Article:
The disruption to people’s lives, including financial impacts, morbidity and loss of life caused by Covid-19 requires a dramatic transformation of cancer care delivery, including supportive care. Ashbury highlights implications for clinical practice during and post-Covid-19, including the durability of practice adaptations and opportunities for research into mechanisms to support supportive care post the pandemic, including e-Health technologies and alternative models of care.
Targeted Neoadjuvant Therapies in HR+/HER2-Breast Cancers: Challenges for Improving pCR
January 26, 2021
Nandini Dey, Jennifer Aske & Pradip De
A strong association of pCR (pathological complete response) with disease-free survival or overall survival is clinically desirable. The association of pCR with disease-free survival or overall survival in ER+/HER2-breast cancers following neoadjuvant systemic therapy (NAT) or neoadjuvant endocrine therapy (NET) is relatively low as compared to the other two subtypes of breast cancers, namely triple-negative and HER2+ amplified. On the bright side, a neoadjuvant model offers a potential opportunity to explore the efficacy of novel therapies and the associated genomic alterations, thus providing a rare personalized insight into the tumor's biology and the tumor cells' response to the drug. Several decades of research have taught us that the disease's biology is a critical factor determining the tumor cells' response to any therapy and hence the final outcome of the disease. Here we propose two scenarios wherein apoptosis can be induced in ER+/HER2- breast cancers expressing wild type TP53 and RB genes following combinations of BCL2 inhibitor, MDM2 inhibitor, and cell-cycle inhibitor. The suggested combinations are contextual and based on the current understanding of the cell signaling in the ER+/HER2- breast cancers. The two combinations of drugs are (1) BCL2 inhibitor plus a cell-cycle inhibitor, which can prime the tumor cells for apoptosis, and (2) BCL2 inhibitor plus an MDM2 inhibitor.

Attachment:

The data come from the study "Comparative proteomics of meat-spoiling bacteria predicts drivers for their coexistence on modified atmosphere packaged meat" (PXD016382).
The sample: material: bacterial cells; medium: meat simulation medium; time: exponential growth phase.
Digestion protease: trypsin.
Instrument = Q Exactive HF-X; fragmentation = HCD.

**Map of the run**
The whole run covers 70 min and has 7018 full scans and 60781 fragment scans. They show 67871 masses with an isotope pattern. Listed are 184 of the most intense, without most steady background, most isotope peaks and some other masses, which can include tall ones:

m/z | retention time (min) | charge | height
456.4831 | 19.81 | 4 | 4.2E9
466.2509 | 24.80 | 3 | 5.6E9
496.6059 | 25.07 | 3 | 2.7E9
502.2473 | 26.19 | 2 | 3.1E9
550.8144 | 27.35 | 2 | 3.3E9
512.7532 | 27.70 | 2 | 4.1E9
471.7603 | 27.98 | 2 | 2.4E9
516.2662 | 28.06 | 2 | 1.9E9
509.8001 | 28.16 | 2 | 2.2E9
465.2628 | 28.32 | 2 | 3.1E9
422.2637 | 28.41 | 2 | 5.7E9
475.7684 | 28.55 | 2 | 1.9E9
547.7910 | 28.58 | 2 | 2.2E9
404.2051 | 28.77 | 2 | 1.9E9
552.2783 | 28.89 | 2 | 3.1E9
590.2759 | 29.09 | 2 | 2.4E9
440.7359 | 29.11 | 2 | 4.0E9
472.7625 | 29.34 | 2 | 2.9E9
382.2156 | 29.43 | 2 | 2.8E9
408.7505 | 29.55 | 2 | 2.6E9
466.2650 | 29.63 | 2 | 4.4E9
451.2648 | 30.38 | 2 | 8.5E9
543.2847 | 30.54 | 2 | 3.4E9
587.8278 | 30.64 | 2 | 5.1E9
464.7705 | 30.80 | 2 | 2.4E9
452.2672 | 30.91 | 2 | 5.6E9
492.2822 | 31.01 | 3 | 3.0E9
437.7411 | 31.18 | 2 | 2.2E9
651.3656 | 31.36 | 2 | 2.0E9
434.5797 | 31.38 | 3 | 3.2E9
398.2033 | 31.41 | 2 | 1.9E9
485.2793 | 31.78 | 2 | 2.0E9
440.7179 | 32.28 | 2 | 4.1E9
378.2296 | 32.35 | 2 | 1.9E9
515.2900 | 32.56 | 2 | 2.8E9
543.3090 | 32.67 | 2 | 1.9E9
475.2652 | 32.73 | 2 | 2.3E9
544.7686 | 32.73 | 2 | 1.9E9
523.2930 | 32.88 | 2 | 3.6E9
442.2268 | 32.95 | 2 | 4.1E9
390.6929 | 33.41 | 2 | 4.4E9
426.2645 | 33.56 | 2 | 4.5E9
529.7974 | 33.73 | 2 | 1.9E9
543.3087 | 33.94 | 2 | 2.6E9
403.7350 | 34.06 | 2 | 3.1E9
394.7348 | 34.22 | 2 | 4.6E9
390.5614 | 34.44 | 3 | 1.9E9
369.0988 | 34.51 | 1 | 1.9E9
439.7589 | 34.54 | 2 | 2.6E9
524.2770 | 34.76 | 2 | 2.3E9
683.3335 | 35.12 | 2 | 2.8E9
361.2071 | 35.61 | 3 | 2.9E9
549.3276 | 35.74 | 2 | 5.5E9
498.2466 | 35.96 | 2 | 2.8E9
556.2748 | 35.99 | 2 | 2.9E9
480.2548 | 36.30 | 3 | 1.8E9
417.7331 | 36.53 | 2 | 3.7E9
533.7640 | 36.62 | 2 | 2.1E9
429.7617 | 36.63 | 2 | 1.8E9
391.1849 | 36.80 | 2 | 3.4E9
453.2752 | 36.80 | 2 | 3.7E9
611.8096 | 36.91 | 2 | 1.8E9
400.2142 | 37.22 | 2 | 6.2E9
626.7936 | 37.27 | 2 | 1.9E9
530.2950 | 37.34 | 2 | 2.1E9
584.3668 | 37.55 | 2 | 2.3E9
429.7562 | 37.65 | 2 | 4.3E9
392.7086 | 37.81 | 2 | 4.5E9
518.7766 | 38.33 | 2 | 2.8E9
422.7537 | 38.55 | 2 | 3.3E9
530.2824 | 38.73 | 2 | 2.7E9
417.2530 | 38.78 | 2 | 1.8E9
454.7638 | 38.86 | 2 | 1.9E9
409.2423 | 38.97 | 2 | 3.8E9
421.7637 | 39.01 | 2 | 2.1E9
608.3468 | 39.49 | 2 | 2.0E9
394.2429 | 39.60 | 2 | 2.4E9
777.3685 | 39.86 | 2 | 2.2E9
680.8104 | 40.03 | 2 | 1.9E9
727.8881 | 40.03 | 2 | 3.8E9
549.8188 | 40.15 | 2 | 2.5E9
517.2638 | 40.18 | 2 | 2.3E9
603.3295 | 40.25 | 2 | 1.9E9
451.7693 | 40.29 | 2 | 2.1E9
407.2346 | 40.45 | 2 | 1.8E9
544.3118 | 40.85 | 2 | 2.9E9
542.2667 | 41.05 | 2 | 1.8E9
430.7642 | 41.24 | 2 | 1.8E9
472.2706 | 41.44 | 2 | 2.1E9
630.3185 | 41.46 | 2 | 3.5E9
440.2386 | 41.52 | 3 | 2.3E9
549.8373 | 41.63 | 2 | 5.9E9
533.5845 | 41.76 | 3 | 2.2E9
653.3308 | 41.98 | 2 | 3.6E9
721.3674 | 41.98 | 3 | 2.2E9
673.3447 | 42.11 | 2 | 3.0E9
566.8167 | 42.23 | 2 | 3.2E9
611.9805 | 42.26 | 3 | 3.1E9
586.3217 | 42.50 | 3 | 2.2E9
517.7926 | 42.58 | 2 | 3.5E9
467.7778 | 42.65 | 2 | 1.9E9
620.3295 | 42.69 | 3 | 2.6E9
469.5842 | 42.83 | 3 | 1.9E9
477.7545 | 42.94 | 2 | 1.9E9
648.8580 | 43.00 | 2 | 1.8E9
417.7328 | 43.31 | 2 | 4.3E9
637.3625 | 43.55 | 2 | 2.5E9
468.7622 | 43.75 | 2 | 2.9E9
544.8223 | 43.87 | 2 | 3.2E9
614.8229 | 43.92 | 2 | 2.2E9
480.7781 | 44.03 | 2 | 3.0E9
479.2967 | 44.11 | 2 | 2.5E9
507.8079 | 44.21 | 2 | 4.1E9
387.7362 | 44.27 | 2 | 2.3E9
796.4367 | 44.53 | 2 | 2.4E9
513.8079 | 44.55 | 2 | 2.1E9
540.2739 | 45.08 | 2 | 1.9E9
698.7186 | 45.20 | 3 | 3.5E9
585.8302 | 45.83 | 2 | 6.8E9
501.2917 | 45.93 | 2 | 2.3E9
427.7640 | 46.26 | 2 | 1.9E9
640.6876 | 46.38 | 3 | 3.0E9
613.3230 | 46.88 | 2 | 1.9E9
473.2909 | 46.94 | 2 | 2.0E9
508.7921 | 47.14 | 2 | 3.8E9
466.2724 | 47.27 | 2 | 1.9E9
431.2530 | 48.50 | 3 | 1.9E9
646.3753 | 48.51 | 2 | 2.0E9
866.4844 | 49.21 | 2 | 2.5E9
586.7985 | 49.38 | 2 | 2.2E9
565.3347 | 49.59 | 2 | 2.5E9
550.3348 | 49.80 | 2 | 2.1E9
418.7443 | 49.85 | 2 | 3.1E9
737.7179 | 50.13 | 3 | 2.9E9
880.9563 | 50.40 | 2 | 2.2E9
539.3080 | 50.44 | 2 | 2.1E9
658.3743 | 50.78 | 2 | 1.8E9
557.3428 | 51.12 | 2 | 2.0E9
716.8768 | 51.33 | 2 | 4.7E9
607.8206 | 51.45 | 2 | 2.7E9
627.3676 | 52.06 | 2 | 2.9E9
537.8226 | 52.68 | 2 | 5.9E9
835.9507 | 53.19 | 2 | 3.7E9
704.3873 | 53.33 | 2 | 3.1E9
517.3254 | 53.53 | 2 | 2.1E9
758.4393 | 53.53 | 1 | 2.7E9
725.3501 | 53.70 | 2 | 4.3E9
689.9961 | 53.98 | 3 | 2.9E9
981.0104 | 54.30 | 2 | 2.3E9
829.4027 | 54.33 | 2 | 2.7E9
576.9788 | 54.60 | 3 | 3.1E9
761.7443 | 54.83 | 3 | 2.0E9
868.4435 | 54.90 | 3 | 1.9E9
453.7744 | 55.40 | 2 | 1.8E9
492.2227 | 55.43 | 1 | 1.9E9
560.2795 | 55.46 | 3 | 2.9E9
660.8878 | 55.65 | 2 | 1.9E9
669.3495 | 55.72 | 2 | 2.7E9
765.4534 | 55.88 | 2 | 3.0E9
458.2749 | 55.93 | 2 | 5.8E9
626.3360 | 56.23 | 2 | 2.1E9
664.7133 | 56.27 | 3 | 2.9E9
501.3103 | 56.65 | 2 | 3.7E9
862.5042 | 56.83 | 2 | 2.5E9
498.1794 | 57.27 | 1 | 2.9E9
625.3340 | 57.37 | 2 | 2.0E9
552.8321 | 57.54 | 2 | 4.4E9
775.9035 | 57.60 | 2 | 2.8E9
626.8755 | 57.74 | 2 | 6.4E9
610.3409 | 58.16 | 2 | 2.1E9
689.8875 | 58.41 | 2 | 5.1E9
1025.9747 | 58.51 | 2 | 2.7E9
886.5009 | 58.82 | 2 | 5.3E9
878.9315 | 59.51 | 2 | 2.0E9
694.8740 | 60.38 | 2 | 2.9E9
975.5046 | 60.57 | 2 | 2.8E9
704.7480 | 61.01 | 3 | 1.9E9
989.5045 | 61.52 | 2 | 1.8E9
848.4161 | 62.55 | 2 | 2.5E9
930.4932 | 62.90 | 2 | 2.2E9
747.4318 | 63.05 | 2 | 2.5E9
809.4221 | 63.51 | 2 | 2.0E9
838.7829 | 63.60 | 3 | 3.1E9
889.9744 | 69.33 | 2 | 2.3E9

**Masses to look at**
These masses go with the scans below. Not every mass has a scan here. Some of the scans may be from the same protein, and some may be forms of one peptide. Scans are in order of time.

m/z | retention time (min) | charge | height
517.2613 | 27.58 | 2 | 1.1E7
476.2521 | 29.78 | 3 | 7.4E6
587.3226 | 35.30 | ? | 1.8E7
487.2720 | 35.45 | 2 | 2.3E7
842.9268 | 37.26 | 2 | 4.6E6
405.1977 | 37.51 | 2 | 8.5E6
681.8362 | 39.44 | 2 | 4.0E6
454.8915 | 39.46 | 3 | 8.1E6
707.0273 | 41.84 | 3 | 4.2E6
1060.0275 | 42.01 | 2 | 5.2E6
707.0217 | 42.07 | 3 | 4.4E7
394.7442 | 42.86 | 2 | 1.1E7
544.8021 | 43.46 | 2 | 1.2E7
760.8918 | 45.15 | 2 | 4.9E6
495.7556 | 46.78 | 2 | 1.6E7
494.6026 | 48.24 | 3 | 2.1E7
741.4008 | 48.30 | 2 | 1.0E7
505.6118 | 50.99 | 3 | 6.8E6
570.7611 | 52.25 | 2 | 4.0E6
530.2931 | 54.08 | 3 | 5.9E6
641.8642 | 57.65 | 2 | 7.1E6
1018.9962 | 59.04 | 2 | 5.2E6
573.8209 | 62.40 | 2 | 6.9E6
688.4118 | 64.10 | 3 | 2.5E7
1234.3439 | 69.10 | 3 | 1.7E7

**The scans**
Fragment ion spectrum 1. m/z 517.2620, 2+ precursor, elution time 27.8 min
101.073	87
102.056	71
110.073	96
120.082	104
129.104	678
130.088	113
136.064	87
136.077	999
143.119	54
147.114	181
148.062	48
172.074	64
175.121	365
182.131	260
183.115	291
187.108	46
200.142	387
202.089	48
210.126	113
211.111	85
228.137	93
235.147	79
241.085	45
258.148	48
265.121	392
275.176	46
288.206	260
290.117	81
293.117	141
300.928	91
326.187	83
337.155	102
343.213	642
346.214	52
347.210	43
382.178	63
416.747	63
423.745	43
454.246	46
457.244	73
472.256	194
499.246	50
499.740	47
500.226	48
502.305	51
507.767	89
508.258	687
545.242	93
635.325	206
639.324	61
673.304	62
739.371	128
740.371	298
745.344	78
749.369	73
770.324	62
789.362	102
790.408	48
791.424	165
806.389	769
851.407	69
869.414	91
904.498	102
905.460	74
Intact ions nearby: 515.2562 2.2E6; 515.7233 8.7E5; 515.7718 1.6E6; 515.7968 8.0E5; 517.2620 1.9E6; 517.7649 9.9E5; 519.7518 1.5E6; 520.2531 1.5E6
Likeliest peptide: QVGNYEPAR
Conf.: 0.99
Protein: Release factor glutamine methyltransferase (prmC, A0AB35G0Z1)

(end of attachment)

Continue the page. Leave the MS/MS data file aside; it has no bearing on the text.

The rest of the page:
Surviving survival – challenge accepted: perspectives on survivorship in pediatric oncology
December 1, 2020
Max J. Coppes & Leontine C. M. Kremer